Troubleshooting mount issues - Amazon Elastic File System

Troubleshooting mount issues

Following, you can find information about troubleshooting EFS file system mounting issues.

File system mount on Windows instance fails

A file system mount on an Amazon EC2 instance on Microsoft Windows fails.

Action to take

Don't use Amazon EFS with Windows EC2 instances, which isn't supported.

Access denied by server

A file system mount fails with the following message:

/efs mount.nfs4: access denied by server while mounting

This issue can occur if your NFS client does not have permission to mount the file system.

Action to take

If you are attempting to mount the file system using IAM, make sure you are using the -o iam option in your mount command. This tells the EFS mount helper to pass your credentials to the EFS mount target. If you still don't have access, check your file system policy and your identity policy to ensure there are no DENY clauses that apply to your connection, and that there is at least one ALLOW clause that applies to the connection. For more information, see Using IAM to control file system data access and Creating file system policies.

Automatic mounting fails and the instance is unresponsive

This issue can occur if the file system was mounted automatically on an instance and the _netdev option wasn't declared. If _netdev is missing, your EC2 instance might stop responding. This result is because network file systems need to be initialized after the compute instance starts its networking.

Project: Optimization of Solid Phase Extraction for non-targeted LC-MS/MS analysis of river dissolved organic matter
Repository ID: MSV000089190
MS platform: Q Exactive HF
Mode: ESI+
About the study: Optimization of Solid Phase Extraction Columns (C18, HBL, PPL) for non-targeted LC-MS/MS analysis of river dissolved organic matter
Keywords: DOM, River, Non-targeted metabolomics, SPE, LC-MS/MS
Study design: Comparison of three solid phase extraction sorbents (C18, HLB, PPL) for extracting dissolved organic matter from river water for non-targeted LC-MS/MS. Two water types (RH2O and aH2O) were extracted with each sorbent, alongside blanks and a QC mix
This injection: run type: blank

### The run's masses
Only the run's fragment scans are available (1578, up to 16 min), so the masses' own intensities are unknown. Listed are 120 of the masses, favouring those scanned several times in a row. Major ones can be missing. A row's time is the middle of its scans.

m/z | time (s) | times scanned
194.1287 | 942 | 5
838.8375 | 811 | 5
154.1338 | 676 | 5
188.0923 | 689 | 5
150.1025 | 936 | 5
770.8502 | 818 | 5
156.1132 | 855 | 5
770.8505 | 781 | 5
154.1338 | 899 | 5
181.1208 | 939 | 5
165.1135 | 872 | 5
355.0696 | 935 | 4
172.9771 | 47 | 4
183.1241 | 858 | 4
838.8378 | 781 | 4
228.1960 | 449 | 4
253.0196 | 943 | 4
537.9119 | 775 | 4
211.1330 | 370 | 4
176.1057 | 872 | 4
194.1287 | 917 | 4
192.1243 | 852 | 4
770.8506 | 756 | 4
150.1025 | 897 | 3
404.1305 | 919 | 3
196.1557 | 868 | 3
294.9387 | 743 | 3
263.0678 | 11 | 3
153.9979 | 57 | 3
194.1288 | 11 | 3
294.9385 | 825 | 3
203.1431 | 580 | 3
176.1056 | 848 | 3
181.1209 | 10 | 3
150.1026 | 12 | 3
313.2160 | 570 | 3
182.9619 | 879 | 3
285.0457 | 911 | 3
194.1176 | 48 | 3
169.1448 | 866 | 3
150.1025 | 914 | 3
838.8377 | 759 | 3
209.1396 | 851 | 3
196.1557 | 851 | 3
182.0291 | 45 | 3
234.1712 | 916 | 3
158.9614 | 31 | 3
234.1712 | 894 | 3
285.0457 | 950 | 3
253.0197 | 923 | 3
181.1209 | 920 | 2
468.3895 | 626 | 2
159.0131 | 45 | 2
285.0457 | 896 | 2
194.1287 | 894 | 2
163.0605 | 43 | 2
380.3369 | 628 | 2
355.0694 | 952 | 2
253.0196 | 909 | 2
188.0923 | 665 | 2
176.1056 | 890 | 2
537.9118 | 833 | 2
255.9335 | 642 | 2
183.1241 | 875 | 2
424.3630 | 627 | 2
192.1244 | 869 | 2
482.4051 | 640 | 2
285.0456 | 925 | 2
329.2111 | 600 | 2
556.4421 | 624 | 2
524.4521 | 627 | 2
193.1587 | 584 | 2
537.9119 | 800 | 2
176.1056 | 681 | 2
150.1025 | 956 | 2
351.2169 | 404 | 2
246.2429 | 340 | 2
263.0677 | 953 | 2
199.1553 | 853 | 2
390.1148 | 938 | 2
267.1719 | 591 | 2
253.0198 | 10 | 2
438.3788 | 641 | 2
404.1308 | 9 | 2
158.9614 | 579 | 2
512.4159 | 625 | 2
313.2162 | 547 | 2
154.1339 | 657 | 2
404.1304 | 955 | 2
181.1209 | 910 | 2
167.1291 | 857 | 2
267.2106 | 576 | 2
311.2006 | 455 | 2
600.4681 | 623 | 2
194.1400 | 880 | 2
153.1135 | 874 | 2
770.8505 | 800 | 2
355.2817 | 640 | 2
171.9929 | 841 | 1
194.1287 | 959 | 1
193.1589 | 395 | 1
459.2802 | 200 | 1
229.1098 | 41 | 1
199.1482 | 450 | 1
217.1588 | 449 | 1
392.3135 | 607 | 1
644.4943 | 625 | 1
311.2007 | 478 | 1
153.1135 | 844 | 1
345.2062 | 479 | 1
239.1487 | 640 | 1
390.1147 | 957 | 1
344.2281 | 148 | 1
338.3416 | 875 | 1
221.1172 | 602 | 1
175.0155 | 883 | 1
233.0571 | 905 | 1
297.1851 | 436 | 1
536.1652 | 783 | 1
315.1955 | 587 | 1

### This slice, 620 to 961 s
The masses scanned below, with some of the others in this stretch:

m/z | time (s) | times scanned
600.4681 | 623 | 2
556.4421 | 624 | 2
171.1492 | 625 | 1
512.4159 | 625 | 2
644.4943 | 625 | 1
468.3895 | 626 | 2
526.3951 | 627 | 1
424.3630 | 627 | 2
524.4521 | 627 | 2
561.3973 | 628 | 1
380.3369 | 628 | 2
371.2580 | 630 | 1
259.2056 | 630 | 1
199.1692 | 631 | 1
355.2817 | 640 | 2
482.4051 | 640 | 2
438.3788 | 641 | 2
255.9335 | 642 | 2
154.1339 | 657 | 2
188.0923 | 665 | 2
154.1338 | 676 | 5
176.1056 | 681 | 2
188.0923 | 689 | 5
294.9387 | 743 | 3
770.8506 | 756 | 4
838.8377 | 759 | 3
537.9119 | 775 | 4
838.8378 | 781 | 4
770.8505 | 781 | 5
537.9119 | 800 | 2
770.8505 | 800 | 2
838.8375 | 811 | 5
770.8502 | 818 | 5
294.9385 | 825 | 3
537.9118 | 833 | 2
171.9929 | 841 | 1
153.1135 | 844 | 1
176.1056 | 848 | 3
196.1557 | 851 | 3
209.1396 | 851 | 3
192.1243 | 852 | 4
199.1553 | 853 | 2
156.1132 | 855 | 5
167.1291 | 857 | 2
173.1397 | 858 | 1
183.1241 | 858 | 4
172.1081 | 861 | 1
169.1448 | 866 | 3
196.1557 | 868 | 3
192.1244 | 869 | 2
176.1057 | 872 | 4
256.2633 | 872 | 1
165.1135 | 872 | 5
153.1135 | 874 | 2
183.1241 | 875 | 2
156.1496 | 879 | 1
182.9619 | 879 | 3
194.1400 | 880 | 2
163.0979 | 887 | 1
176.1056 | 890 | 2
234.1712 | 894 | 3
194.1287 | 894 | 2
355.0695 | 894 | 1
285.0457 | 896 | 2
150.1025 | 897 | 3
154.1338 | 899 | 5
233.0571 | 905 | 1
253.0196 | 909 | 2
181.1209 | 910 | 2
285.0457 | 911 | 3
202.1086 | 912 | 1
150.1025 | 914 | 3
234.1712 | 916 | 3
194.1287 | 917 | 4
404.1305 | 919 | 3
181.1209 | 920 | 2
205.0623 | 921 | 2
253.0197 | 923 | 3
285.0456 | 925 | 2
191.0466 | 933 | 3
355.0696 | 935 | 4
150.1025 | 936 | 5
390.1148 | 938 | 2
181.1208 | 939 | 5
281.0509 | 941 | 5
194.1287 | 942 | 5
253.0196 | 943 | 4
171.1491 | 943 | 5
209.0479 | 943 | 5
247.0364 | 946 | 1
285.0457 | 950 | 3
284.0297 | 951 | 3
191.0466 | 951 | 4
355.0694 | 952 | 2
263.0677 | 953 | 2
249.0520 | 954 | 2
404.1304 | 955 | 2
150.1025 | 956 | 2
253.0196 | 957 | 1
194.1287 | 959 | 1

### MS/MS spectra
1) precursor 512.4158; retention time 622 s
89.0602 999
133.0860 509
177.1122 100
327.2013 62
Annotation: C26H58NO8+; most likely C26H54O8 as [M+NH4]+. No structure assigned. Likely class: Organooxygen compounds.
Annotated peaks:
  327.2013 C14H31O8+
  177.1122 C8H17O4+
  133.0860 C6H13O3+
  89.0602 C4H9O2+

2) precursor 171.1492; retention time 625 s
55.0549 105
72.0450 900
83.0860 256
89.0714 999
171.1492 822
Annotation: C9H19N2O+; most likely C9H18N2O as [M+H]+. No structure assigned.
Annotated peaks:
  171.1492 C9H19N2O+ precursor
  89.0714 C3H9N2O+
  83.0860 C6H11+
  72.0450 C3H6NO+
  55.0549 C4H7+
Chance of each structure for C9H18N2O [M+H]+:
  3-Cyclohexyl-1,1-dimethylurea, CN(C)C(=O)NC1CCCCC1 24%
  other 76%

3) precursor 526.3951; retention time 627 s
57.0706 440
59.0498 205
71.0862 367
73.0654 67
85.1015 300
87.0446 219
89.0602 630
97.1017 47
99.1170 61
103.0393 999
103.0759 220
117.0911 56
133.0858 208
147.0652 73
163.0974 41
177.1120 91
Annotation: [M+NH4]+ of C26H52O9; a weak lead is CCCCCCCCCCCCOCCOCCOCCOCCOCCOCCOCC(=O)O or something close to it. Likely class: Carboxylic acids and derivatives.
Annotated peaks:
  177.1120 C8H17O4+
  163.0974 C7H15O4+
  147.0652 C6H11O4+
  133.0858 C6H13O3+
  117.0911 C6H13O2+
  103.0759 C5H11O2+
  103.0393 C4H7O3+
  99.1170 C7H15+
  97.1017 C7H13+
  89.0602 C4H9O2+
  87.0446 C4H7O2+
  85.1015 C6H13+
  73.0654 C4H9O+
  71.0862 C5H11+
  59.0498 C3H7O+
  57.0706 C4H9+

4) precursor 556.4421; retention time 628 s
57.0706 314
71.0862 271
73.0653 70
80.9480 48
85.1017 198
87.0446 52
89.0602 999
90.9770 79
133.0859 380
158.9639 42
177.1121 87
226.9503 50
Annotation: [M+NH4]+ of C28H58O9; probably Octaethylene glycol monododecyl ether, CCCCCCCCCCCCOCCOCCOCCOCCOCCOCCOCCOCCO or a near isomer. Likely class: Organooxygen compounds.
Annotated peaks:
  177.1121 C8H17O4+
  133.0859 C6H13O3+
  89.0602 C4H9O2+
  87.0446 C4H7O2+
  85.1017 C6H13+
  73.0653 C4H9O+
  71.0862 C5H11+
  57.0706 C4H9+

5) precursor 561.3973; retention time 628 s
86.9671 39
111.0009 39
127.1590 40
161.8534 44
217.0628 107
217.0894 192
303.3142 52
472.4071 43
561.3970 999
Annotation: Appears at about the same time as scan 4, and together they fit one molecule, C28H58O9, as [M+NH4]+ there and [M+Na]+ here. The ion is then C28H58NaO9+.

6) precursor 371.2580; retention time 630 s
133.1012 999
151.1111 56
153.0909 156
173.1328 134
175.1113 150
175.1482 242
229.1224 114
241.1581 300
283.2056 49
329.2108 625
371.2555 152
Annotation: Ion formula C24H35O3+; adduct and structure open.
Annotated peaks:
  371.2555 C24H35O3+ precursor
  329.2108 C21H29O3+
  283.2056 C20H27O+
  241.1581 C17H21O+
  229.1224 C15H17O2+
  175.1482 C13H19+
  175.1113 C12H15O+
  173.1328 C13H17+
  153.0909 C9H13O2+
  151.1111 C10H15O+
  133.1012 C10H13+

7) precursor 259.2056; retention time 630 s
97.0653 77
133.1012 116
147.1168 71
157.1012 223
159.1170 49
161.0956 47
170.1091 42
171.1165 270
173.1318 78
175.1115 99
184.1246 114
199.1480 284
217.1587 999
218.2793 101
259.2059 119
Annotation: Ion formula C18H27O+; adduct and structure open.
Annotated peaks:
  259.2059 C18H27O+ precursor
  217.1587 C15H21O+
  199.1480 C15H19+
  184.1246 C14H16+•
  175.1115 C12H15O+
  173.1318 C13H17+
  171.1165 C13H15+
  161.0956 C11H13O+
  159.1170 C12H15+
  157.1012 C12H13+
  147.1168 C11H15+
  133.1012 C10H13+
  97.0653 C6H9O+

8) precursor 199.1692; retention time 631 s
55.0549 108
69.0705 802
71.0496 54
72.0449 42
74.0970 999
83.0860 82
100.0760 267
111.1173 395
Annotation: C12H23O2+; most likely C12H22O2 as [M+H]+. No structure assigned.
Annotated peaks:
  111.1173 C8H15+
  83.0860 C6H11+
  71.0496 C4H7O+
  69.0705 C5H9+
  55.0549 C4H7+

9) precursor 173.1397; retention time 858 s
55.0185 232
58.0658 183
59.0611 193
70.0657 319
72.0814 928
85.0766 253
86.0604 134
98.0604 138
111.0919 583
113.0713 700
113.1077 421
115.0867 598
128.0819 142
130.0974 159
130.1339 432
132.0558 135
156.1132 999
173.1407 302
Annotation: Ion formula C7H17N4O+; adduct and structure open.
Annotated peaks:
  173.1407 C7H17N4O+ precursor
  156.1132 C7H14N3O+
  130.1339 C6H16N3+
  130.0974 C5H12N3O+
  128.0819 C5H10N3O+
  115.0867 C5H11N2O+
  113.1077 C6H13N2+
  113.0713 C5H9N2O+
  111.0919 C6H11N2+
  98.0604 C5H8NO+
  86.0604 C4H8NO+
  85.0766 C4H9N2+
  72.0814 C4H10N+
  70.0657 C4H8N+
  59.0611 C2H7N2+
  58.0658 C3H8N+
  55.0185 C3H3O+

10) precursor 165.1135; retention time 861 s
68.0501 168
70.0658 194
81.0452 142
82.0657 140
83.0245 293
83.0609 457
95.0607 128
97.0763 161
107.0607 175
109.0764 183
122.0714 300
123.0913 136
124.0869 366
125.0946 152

Action to take

If this issue occurs, contact AWS Support.

Mounting multiple Amazon EFS file systems in /etc/fstab fails

For instances that use the systemd init system with two or more Amazon EFS entries at /etc/fstab, there might be times where some or all of these entries are not mounted. In this case, the dmesg output shows one or more lines similar to the following.

NFS: nfs4_discover_server_trunking unhandled error -512. Exiting with error EIO
Action to take

In this case, we recommend that you create a new systemd service file in /etc/systemd/system/mount-nfs-sequentially.service. The code to include in the file depends on whether you are manually mounting the file systems or using the Amazon EFS mount helper.

  • If you are manually mounting the file systems, then the ExecStart command must point to Network File System (NFS4). Include the following code in the file:

    [Unit] Description=Workaround for mounting NFS file systems sequentially at boot time [Service] Type=oneshot ExecStart=/bin/mount -avt nfs4 RemainAfterExit=yes [Install]
  • If you are using the Amazon EFS mount helper, then the ExecStart command must point to EFS instead of NFS4 to use Transport Layer Security (TLS). Include the following code in the file:

    [Unit] Description=Workaround for mounting NFS file systems sequentially at boot time [Service] Type=oneshot ExecStart=/bin/mount -avt efs RemainAfterExit=yes [Install]

After you create the file, run the following two commands:

  1. sudo systemctl daemon-reload

  2. sudo systemctl enable mount-nfs-sequentially.service

Then restart your Amazon EC2 instance. The file systems are mounted on demand, generally within a second.

Mount command fails with "wrong fs type" error message

The mount command fails with the following error message.